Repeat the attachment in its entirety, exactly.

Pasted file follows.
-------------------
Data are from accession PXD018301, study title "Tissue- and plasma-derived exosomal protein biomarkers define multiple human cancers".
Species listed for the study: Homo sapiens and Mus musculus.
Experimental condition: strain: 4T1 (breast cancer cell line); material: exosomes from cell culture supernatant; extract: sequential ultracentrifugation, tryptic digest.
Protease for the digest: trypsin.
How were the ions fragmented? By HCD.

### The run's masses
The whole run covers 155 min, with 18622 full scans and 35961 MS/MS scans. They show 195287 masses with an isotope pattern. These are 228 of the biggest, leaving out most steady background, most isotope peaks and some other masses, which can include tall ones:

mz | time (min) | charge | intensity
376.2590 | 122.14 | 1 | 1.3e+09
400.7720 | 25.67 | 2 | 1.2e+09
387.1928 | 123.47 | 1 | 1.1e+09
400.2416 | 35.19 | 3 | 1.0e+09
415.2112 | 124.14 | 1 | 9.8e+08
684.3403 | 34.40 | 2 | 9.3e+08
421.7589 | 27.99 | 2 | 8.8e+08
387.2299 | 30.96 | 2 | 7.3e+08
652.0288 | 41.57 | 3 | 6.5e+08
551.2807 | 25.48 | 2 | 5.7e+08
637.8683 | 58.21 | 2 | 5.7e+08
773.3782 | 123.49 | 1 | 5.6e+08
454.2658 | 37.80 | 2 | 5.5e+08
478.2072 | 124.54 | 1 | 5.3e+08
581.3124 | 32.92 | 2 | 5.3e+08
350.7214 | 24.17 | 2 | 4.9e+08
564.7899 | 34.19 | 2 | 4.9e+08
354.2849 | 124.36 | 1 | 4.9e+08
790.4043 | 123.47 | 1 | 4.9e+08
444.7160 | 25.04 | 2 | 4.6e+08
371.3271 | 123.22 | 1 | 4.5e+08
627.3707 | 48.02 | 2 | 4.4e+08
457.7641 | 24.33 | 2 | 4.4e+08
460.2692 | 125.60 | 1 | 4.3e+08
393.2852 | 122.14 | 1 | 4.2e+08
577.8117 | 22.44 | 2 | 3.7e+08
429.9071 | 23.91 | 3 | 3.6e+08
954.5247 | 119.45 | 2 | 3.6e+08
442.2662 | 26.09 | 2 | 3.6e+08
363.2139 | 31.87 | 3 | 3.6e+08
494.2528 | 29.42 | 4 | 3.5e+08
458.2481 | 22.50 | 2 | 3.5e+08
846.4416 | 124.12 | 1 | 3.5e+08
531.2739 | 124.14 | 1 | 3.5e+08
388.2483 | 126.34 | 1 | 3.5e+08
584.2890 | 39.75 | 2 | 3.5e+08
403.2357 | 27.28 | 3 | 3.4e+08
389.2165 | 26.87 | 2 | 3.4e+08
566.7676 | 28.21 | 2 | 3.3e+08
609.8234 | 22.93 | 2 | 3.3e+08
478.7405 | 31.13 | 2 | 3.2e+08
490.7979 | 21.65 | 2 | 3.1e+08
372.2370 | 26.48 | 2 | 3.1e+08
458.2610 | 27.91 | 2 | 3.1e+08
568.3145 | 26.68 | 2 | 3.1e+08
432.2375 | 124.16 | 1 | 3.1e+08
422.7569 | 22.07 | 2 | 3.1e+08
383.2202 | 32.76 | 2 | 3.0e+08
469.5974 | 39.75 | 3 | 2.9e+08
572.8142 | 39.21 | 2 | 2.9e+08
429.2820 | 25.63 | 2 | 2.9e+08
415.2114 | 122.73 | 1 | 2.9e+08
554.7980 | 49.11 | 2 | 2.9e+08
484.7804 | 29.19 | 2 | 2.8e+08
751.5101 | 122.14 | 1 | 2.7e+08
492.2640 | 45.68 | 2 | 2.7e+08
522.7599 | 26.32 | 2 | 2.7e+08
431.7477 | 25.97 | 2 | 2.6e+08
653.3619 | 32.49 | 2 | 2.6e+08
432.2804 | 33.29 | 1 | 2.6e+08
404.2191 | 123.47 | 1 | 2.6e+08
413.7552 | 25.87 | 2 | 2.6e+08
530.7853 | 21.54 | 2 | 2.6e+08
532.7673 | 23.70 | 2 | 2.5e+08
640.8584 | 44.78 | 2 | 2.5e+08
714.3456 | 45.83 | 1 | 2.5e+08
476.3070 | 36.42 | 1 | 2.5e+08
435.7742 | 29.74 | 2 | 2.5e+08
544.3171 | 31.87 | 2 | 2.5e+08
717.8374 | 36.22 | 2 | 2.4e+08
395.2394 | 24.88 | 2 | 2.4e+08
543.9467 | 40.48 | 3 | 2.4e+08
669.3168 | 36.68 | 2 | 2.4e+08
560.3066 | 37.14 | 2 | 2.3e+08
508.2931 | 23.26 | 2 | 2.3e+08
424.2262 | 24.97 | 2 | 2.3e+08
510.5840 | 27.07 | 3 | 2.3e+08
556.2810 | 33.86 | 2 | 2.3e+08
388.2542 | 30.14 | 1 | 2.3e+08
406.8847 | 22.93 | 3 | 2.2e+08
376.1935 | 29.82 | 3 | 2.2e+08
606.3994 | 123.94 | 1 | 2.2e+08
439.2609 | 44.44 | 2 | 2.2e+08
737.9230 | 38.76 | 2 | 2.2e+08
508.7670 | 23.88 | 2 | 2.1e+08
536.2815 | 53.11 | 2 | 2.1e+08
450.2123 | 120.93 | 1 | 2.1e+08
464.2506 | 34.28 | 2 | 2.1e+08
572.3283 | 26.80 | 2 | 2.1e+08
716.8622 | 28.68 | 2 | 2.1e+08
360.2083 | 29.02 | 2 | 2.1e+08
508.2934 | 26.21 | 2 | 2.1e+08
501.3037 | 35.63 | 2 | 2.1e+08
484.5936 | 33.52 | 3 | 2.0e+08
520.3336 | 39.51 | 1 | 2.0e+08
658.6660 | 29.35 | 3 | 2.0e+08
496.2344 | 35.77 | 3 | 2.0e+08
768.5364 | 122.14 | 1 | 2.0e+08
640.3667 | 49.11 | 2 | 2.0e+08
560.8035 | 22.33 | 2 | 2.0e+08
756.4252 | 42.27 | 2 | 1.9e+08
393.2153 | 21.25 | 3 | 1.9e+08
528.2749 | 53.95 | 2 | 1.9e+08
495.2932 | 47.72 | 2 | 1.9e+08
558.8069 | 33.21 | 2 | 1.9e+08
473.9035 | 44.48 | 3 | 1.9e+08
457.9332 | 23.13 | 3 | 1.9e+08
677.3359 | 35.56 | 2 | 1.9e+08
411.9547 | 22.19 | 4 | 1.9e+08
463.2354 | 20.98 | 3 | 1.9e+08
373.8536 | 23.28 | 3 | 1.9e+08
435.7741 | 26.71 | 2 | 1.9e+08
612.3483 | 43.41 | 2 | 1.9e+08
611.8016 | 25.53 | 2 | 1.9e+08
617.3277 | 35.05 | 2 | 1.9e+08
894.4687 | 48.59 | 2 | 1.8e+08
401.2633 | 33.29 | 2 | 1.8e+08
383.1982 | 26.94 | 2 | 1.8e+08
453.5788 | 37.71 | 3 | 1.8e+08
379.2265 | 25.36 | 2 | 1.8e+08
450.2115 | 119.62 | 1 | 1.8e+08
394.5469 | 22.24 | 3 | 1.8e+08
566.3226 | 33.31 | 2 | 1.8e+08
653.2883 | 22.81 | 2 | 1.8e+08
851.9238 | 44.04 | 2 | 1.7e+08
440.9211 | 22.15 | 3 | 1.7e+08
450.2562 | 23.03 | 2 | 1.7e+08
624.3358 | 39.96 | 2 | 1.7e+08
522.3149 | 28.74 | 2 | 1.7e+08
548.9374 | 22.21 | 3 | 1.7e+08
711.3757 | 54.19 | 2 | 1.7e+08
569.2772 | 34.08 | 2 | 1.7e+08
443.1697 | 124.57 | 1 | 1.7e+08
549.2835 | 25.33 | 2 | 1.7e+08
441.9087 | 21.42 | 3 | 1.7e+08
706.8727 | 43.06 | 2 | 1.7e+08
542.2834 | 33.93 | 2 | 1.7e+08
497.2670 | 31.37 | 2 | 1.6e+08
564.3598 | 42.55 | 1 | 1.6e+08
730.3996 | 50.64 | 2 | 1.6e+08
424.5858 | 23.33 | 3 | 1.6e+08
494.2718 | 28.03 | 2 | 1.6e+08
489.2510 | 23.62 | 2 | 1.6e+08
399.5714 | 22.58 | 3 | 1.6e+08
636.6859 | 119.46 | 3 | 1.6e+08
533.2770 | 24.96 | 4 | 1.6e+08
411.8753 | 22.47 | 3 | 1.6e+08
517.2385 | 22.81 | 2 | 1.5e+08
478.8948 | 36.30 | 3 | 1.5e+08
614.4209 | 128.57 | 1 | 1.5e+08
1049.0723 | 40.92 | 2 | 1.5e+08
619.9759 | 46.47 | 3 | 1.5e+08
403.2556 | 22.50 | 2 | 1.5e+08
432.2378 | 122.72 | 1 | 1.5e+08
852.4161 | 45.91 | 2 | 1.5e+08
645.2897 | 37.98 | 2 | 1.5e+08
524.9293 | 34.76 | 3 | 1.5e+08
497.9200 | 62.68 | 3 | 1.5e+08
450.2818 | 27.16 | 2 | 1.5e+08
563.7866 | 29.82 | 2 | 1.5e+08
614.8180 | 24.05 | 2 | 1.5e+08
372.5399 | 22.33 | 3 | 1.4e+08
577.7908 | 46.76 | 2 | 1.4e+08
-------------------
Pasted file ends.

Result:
Data are from accession PXD018301, study title "Tissue- and plasma-derived exosomal protein biomarkers define multiple human cancers".
Species listed for the study: Homo sapiens and Mus musculus.
Experimental condition: strain: 4T1 (breast cancer cell line); material: exosomes from cell culture supernatant; extract: sequential ultracentrifugation, tryptic digest.
Protease for the digest: trypsin.
How were the ions fragmented? By HCD.

### The run's masses
The whole run covers 155 min, with 18622 full scans and 35961 MS/MS scans. They show 195287 masses with an isotope pattern. These are 228 of the biggest, leaving out most steady background, most isotope peaks and some other masses, which can include tall ones:

mz | time (min) | charge | intensity
376.2590 | 122.14 | 1 | 1.3e+09
400.7720 | 25.67 | 2 | 1.2e+09
387.1928 | 123.47 | 1 | 1.1e+09
400.2416 | 35.19 | 3 | 1.0e+09
415.2112 | 124.14 | 1 | 9.8e+08
684.3403 | 34.40 | 2 | 9.3e+08
421.7589 | 27.99 | 2 | 8.8e+08
387.2299 | 30.96 | 2 | 7.3e+08
652.0288 | 41.57 | 3 | 6.5e+08
551.2807 | 25.48 | 2 | 5.7e+08
637.8683 | 58.21 | 2 | 5.7e+08
773.3782 | 123.49 | 1 | 5.6e+08
454.2658 | 37.80 | 2 | 5.5e+08
478.2072 | 124.54 | 1 | 5.3e+08
581.3124 | 32.92 | 2 | 5.3e+08
350.7214 | 24.17 | 2 | 4.9e+08
564.7899 | 34.19 | 2 | 4.9e+08
354.2849 | 124.36 | 1 | 4.9e+08
790.4043 | 123.47 | 1 | 4.9e+08
444.7160 | 25.04 | 2 | 4.6e+08
371.3271 | 123.22 | 1 | 4.5e+08
627.3707 | 48.02 | 2 | 4.4e+08
457.7641 | 24.33 | 2 | 4.4e+08
460.2692 | 125.60 | 1 | 4.3e+08
393.2852 | 122.14 | 1 | 4.2e+08
577.8117 | 22.44 | 2 | 3.7e+08
429.9071 | 23.91 | 3 | 3.6e+08
954.5247 | 119.45 | 2 | 3.6e+08
442.2662 | 26.09 | 2 | 3.6e+08
363.2139 | 31.87 | 3 | 3.6e+08
494.2528 | 29.42 | 4 | 3.5e+08
458.2481 | 22.50 | 2 | 3.5e+08
846.4416 | 124.12 | 1 | 3.5e+08
531.2739 | 124.14 | 1 | 3.5e+08
388.2483 | 126.34 | 1 | 3.5e+08
584.2890 | 39.75 | 2 | 3.5e+08
403.2357 | 27.28 | 3 | 3.4e+08
389.2165 | 26.87 | 2 | 3.4e+08
566.7676 | 28.21 | 2 | 3.3e+08
609.8234 | 22.93 | 2 | 3.3e+08
478.7405 | 31.13 | 2 | 3.2e+08
490.7979 | 21.65 | 2 | 3.1e+08
372.2370 | 26.48 | 2 | 3.1e+08
458.2610 | 27.91 | 2 | 3.1e+08
568.3145 | 26.68 | 2 | 3.1e+08
432.2375 | 124.16 | 1 | 3.1e+08
422.7569 | 22.07 | 2 | 3.1e+08
383.2202 | 32.76 | 2 | 3.0e+08
469.5974 | 39.75 | 3 | 2.9e+08
572.8142 | 39.21 | 2 | 2.9e+08
429.2820 | 25.63 | 2 | 2.9e+08
415.2114 | 122.73 | 1 | 2.9e+08
554.7980 | 49.11 | 2 | 2.9e+08
484.7804 | 29.19 | 2 | 2.8e+08
751.5101 | 122.14 | 1 | 2.7e+08
492.2640 | 45.68 | 2 | 2.7e+08
522.7599 | 26.32 | 2 | 2.7e+08
431.7477 | 25.97 | 2 | 2.6e+08
653.3619 | 32.49 | 2 | 2.6e+08
432.2804 | 33.29 | 1 | 2.6e+08
404.2191 | 123.47 | 1 | 2.6e+08
413.7552 | 25.87 | 2 | 2.6e+08
530.7853 | 21.54 | 2 | 2.6e+08
532.7673 | 23.70 | 2 | 2.5e+08
640.8584 | 44.78 | 2 | 2.5e+08
714.3456 | 45.83 | 1 | 2.5e+08
476.3070 | 36.42 | 1 | 2.5e+08
435.7742 | 29.74 | 2 | 2.5e+08
544.3171 | 31.87 | 2 | 2.5e+08
717.8374 | 36.22 | 2 | 2.4e+08
395.2394 | 24.88 | 2 | 2.4e+08
543.9467 | 40.48 | 3 | 2.4e+08
669.3168 | 36.68 | 2 | 2.4e+08
560.3066 | 37.14 | 2 | 2.3e+08
508.2931 | 23.26 | 2 | 2.3e+08
424.2262 | 24.97 | 2 | 2.3e+08
510.5840 | 27.07 | 3 | 2.3e+08
556.2810 | 33.86 | 2 | 2.3e+08
388.2542 | 30.14 | 1 | 2.3e+08
406.8847 | 22.93 | 3 | 2.2e+08
376.1935 | 29.82 | 3 | 2.2e+08
606.3994 | 123.94 | 1 | 2.2e+08
439.2609 | 44.44 | 2 | 2.2e+08
737.9230 | 38.76 | 2 | 2.2e+08
508.7670 | 23.88 | 2 | 2.1e+08
536.2815 | 53.11 | 2 | 2.1e+08
450.2123 | 120.93 | 1 | 2.1e+08
464.2506 | 34.28 | 2 | 2.1e+08
572.3283 | 26.80 | 2 | 2.1e+08
716.8622 | 28.68 | 2 | 2.1e+08
360.2083 | 29.02 | 2 | 2.1e+08
508.2934 | 26.21 | 2 | 2.1e+08
501.3037 | 35.63 | 2 | 2.1e+08
484.5936 | 33.52 | 3 | 2.0e+08
520.3336 | 39.51 | 1 | 2.0e+08
658.6660 | 29.35 | 3 | 2.0e+08
496.2344 | 35.77 | 3 | 2.0e+08
768.5364 | 122.14 | 1 | 2.0e+08
640.3667 | 49.11 | 2 | 2.0e+08
560.8035 | 22.33 | 2 | 2.0e+08
756.4252 | 42.27 | 2 | 1.9e+08
393.2153 | 21.25 | 3 | 1.9e+08
528.2749 | 53.95 | 2 | 1.9e+08
495.2932 | 47.72 | 2 | 1.9e+08
558.8069 | 33.21 | 2 | 1.9e+08
473.9035 | 44.48 | 3 | 1.9e+08
457.9332 | 23.13 | 3 | 1.9e+08
677.3359 | 35.56 | 2 | 1.9e+08
411.9547 | 22.19 | 4 | 1.9e+08
463.2354 | 20.98 | 3 | 1.9e+08
373.8536 | 23.28 | 3 | 1.9e+08
435.7741 | 26.71 | 2 | 1.9e+08
612.3483 | 43.41 | 2 | 1.9e+08
611.8016 | 25.53 | 2 | 1.9e+08
617.3277 | 35.05 | 2 | 1.9e+08
894.4687 | 48.59 | 2 | 1.8e+08
401.2633 | 33.29 | 2 | 1.8e+08
383.1982 | 26.94 | 2 | 1.8e+08
453.5788 | 37.71 | 3 | 1.8e+08
379.2265 | 25.36 | 2 | 1.8e+08
450.2115 | 119.62 | 1 | 1.8e+08
394.5469 | 22.24 | 3 | 1.8e+08
566.3226 | 33.31 | 2 | 1.8e+08
653.2883 | 22.81 | 2 | 1.8e+08
851.9238 | 44.04 | 2 | 1.7e+08
440.9211 | 22.15 | 3 | 1.7e+08
450.2562 | 23.03 | 2 | 1.7e+08
624.3358 | 39.96 | 2 | 1.7e+08
522.3149 | 28.74 | 2 | 1.7e+08
548.9374 | 22.21 | 3 | 1.7e+08
711.3757 | 54.19 | 2 | 1.7e+08
569.2772 | 34.08 | 2 | 1.7e+08
443.1697 | 124.57 | 1 | 1.7e+08
549.2835 | 25.33 | 2 | 1.7e+08
441.9087 | 21.42 | 3 | 1.7e+08
706.8727 | 43.06 | 2 | 1.7e+08
542.2834 | 33.93 | 2 | 1.7e+08
497.2670 | 31.37 | 2 | 1.6e+08
564.3598 | 42.55 | 1 | 1.6e+08
730.3996 | 50.64 | 2 | 1.6e+08
424.5858 | 23.33 | 3 | 1.6e+08
494.2718 | 28.03 | 2 | 1.6e+08
489.2510 | 23.62 | 2 | 1.6e+08
399.5714 | 22.58 | 3 | 1.6e+08
636.6859 | 119.46 | 3 | 1.6e+08
533.2770 | 24.96 | 4 | 1.6e+08
411.8753 | 22.47 | 3 | 1.6e+08
517.2385 | 22.81 | 2 | 1.5e+08
478.8948 | 36.30 | 3 | 1.5e+08
614.4209 | 128.57 | 1 | 1.5e+08
1049.0723 | 40.92 | 2 | 1.5e+08
619.9759 | 46.47 | 3 | 1.5e+08
403.2556 | 22.50 | 2 | 1.5e+08
432.2378 | 122.72 | 1 | 1.5e+08
852.4161 | 45.91 | 2 | 1.5e+08
645.2897 | 37.98 | 2 | 1.5e+08
524.9293 | 34.76 | 3 | 1.5e+08
497.9200 | 62.68 | 3 | 1.5e+08
450.2818 | 27.16 | 2 | 1.5e+08
563.7866 | 29.82 | 2 | 1.5e+08
614.8180 | 24.05 | 2 | 1.5e+08
372.5399 | 22.33 | 3 | 1.4e+08
577.7908 | 46.76 | 2 | 1.4e+08